President Reagan's proposed 1985 changes in the tax code would not produce the same delays and computer failures that plagued the Internal Revenue Service in processing returns based on 1984 changes, IRS Commissioner Roscoe L. Egger Jr. told a skeptical Senate subcommittee yesterday.
Egger said Reagan's proposed legislation would result in "fewer changes than the 1984 tax act," thus making it easier to program the computers and monitor the results.
Sen. John Heinz (R-Pa.) said he found it "difficult to believe" that the changes would be "anything but more complex."
Delays in receiving new computers, computer failures and human errors in processing last year's tax returns kept taxpayers in Maryland and the District of Columbia from receiving refunds for 12 to 16 weeks after they submitted their returns, the longest "lag time" in at least five years, IRS officials have said.
Egger told the Senate Judiciary subcommittee on administrative practice and procedure that blame for the problems lies with the Sperry Corp., the telephone company and Congress.
Egger said the IRS is planning a 20 percent increase in telephone capacity, allowing the Philadelphia Service Center, where D.C. and Maryland returns are processed, to handle 20,000 to 25,000 calls per day. Last year, taxpayers placed twice that many calls to the Philadelphia center on an average day, phone company officials reportedly have said. Many calls went unanswered at the center, which has 53 phone lines.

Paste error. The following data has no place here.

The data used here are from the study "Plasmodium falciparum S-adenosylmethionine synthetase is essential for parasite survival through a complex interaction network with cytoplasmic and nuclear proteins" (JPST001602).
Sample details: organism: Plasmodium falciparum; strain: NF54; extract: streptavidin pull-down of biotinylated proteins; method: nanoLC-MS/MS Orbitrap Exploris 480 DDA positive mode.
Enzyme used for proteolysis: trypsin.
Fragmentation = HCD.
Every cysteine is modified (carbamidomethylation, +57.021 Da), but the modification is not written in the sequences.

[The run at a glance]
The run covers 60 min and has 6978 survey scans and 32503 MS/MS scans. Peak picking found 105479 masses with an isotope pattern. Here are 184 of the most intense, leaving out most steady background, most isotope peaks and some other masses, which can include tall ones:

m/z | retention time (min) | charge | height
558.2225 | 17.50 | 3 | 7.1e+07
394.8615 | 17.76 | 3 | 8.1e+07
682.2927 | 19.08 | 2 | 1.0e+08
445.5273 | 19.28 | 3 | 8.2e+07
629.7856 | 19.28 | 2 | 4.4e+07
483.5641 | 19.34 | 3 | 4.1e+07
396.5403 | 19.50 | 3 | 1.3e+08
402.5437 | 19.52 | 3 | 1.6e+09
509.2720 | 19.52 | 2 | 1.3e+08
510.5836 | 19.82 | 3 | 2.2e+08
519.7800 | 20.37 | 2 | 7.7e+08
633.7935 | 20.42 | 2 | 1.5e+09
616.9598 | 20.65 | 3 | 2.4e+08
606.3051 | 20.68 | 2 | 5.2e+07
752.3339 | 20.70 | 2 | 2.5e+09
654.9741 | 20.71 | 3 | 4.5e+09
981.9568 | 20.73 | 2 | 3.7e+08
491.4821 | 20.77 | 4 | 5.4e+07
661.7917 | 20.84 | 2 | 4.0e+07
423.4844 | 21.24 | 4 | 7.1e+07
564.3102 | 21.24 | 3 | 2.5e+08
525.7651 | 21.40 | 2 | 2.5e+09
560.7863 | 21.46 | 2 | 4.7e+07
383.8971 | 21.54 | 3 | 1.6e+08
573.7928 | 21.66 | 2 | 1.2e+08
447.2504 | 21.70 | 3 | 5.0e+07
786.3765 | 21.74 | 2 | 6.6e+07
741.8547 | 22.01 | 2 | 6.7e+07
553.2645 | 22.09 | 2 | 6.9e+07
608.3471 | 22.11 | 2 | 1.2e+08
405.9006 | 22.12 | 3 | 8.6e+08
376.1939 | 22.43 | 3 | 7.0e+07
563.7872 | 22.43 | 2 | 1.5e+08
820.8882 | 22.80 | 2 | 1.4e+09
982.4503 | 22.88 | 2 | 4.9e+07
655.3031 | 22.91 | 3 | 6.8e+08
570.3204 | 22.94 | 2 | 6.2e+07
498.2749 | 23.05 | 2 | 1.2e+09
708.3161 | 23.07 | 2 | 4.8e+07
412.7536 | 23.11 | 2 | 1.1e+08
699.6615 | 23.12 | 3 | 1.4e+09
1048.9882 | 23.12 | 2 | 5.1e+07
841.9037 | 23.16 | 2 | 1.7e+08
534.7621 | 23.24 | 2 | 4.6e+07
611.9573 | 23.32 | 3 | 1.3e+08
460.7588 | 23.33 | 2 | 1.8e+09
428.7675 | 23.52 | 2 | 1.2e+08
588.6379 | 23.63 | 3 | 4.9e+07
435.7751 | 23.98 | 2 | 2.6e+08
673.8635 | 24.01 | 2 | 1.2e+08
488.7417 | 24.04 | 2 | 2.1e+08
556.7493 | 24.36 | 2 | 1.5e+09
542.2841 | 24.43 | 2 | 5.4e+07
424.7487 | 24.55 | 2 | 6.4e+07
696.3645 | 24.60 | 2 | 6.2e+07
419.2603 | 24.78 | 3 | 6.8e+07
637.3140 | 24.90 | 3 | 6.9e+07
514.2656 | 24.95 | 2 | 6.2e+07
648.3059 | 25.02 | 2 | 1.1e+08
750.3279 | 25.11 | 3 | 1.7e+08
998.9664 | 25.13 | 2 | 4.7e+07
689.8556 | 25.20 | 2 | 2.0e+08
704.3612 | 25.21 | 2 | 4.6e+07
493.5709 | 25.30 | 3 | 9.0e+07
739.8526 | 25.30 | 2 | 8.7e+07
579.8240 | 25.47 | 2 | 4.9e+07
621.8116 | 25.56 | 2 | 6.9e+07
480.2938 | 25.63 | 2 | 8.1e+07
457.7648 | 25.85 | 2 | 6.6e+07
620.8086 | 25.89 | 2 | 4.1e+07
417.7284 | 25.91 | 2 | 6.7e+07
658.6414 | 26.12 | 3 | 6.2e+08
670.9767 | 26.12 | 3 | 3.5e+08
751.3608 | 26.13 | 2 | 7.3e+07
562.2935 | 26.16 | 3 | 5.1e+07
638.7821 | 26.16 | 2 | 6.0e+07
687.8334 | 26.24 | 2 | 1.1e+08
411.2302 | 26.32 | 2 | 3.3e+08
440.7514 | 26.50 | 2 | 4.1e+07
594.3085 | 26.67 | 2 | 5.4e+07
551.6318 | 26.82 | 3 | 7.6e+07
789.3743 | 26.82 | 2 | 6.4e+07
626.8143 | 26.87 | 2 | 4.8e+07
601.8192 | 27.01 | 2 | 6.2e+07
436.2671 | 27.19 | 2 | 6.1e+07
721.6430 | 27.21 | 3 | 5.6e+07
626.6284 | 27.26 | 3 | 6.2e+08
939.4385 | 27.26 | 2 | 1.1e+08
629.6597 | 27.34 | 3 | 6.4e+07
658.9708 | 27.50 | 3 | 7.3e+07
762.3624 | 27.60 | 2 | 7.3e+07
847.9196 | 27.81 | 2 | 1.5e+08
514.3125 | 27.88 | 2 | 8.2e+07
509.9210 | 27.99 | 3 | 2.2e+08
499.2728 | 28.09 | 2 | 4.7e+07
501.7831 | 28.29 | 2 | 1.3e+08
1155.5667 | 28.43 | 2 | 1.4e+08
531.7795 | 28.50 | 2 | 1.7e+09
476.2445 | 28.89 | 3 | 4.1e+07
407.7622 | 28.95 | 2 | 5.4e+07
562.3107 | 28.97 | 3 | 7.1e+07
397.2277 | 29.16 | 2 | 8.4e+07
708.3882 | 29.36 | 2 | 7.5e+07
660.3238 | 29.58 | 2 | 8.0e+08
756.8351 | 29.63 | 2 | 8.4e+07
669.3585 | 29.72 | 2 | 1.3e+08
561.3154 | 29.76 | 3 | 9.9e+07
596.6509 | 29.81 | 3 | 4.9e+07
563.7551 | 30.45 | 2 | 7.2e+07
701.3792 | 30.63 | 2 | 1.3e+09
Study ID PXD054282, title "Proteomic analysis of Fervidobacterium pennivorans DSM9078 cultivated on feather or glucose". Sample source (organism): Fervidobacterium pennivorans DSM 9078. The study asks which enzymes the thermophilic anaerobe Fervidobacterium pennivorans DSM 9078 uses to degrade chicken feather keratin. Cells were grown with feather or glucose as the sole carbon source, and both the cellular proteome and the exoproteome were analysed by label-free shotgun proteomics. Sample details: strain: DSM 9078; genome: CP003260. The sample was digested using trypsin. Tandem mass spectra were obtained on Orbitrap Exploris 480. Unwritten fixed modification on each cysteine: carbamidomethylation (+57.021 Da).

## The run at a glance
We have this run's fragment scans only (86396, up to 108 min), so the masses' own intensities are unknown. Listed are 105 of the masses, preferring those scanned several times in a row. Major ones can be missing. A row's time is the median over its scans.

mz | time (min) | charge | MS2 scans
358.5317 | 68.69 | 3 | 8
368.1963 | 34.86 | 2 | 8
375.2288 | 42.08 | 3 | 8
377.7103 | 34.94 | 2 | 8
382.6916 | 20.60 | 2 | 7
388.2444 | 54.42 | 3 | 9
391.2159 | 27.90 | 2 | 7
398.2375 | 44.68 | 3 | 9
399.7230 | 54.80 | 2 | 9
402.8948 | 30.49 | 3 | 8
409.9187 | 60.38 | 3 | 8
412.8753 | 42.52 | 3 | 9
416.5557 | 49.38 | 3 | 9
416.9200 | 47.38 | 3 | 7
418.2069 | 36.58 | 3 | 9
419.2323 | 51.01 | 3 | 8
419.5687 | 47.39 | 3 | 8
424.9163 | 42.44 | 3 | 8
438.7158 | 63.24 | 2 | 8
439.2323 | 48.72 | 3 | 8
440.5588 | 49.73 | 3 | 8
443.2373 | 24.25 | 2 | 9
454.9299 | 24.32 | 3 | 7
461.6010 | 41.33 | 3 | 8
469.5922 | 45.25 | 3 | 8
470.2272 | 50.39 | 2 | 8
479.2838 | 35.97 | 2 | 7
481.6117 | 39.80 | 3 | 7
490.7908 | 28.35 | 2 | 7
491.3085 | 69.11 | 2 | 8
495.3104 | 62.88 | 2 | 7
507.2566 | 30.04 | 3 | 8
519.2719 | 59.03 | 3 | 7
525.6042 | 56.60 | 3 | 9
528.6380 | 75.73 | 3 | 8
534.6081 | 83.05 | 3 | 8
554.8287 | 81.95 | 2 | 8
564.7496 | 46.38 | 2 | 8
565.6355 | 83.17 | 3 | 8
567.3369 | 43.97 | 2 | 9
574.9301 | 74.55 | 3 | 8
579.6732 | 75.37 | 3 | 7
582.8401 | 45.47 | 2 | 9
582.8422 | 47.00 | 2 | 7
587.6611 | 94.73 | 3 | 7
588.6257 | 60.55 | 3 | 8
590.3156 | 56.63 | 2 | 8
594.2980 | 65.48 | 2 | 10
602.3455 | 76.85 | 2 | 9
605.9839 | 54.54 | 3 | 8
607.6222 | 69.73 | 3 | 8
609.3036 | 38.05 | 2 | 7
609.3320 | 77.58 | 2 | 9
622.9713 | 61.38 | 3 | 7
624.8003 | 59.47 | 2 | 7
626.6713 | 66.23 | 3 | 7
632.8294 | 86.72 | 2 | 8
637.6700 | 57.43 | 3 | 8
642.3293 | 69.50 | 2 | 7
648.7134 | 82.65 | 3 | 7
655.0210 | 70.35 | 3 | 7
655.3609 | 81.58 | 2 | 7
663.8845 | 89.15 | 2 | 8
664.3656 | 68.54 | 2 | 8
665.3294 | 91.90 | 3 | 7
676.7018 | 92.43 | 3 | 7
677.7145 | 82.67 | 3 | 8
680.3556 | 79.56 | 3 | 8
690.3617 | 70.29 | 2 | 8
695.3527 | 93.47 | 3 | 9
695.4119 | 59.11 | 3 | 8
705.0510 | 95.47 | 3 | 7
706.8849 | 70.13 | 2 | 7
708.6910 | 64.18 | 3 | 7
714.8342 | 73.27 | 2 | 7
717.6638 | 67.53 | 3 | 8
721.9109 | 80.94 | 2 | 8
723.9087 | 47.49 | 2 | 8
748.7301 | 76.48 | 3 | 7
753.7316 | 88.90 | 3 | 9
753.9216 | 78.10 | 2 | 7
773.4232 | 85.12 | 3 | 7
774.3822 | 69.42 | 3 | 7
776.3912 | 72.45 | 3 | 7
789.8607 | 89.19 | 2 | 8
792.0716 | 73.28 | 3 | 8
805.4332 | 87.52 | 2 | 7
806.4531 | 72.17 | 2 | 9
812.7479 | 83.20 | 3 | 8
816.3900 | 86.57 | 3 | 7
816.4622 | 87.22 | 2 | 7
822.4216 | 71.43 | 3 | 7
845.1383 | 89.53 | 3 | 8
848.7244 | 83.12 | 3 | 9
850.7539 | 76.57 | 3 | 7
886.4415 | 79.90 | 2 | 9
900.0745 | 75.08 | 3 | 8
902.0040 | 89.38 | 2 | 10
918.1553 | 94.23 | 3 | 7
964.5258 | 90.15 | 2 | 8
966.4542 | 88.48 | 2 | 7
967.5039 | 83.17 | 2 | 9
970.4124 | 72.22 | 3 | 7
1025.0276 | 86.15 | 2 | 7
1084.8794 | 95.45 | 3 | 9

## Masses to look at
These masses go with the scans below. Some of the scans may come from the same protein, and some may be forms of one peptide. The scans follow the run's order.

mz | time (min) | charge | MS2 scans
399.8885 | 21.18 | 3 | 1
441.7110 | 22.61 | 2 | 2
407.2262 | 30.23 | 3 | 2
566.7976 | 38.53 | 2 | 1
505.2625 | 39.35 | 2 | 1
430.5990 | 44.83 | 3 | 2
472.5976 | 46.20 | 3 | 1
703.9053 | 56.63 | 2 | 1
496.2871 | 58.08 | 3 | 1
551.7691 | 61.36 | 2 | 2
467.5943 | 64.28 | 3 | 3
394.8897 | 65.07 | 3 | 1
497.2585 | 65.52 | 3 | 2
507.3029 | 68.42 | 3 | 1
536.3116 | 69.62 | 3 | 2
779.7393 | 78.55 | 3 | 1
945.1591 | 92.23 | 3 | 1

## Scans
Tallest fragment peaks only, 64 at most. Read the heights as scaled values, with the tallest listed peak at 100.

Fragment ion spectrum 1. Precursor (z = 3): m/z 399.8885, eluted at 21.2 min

"We planned on the basis of a normal season plus an additional factor," Egger said. "If we have the kind of crunch that we had last year, the phone company and the IRS can't handle it."
Sen. Arlen Specter (R-Pa.) replied, "The phone company can handle it if you have the phones."
Earlier in the hearing, Specter asked Egger how he responded this year when he heard about "complaints in superabundance" by taxpayers who constantly received busy signals when they called the Philadelphia office.
Egger said he "sent memos to everyone to respond to the telephone problem and do everything they can." He also said he asked the company for more lines but was told that it would take "several months to get the phone lines in."
Specter retorted, "I went to the seashore for two weeks and had a phone installed in two days."
Egger and Thomas Laycock, assistant IRS commissioner for computer services, blamed Sperry, a computer company, for delays in processing returns. Laycock said Sperry was 41 days late in delivering the last of its computers to the Philadelphia office.
Finally, Egger blamed Congress for the delays. "For a period of 10 years or more this agency went along on less money than we needed to provide additional service," Egger said.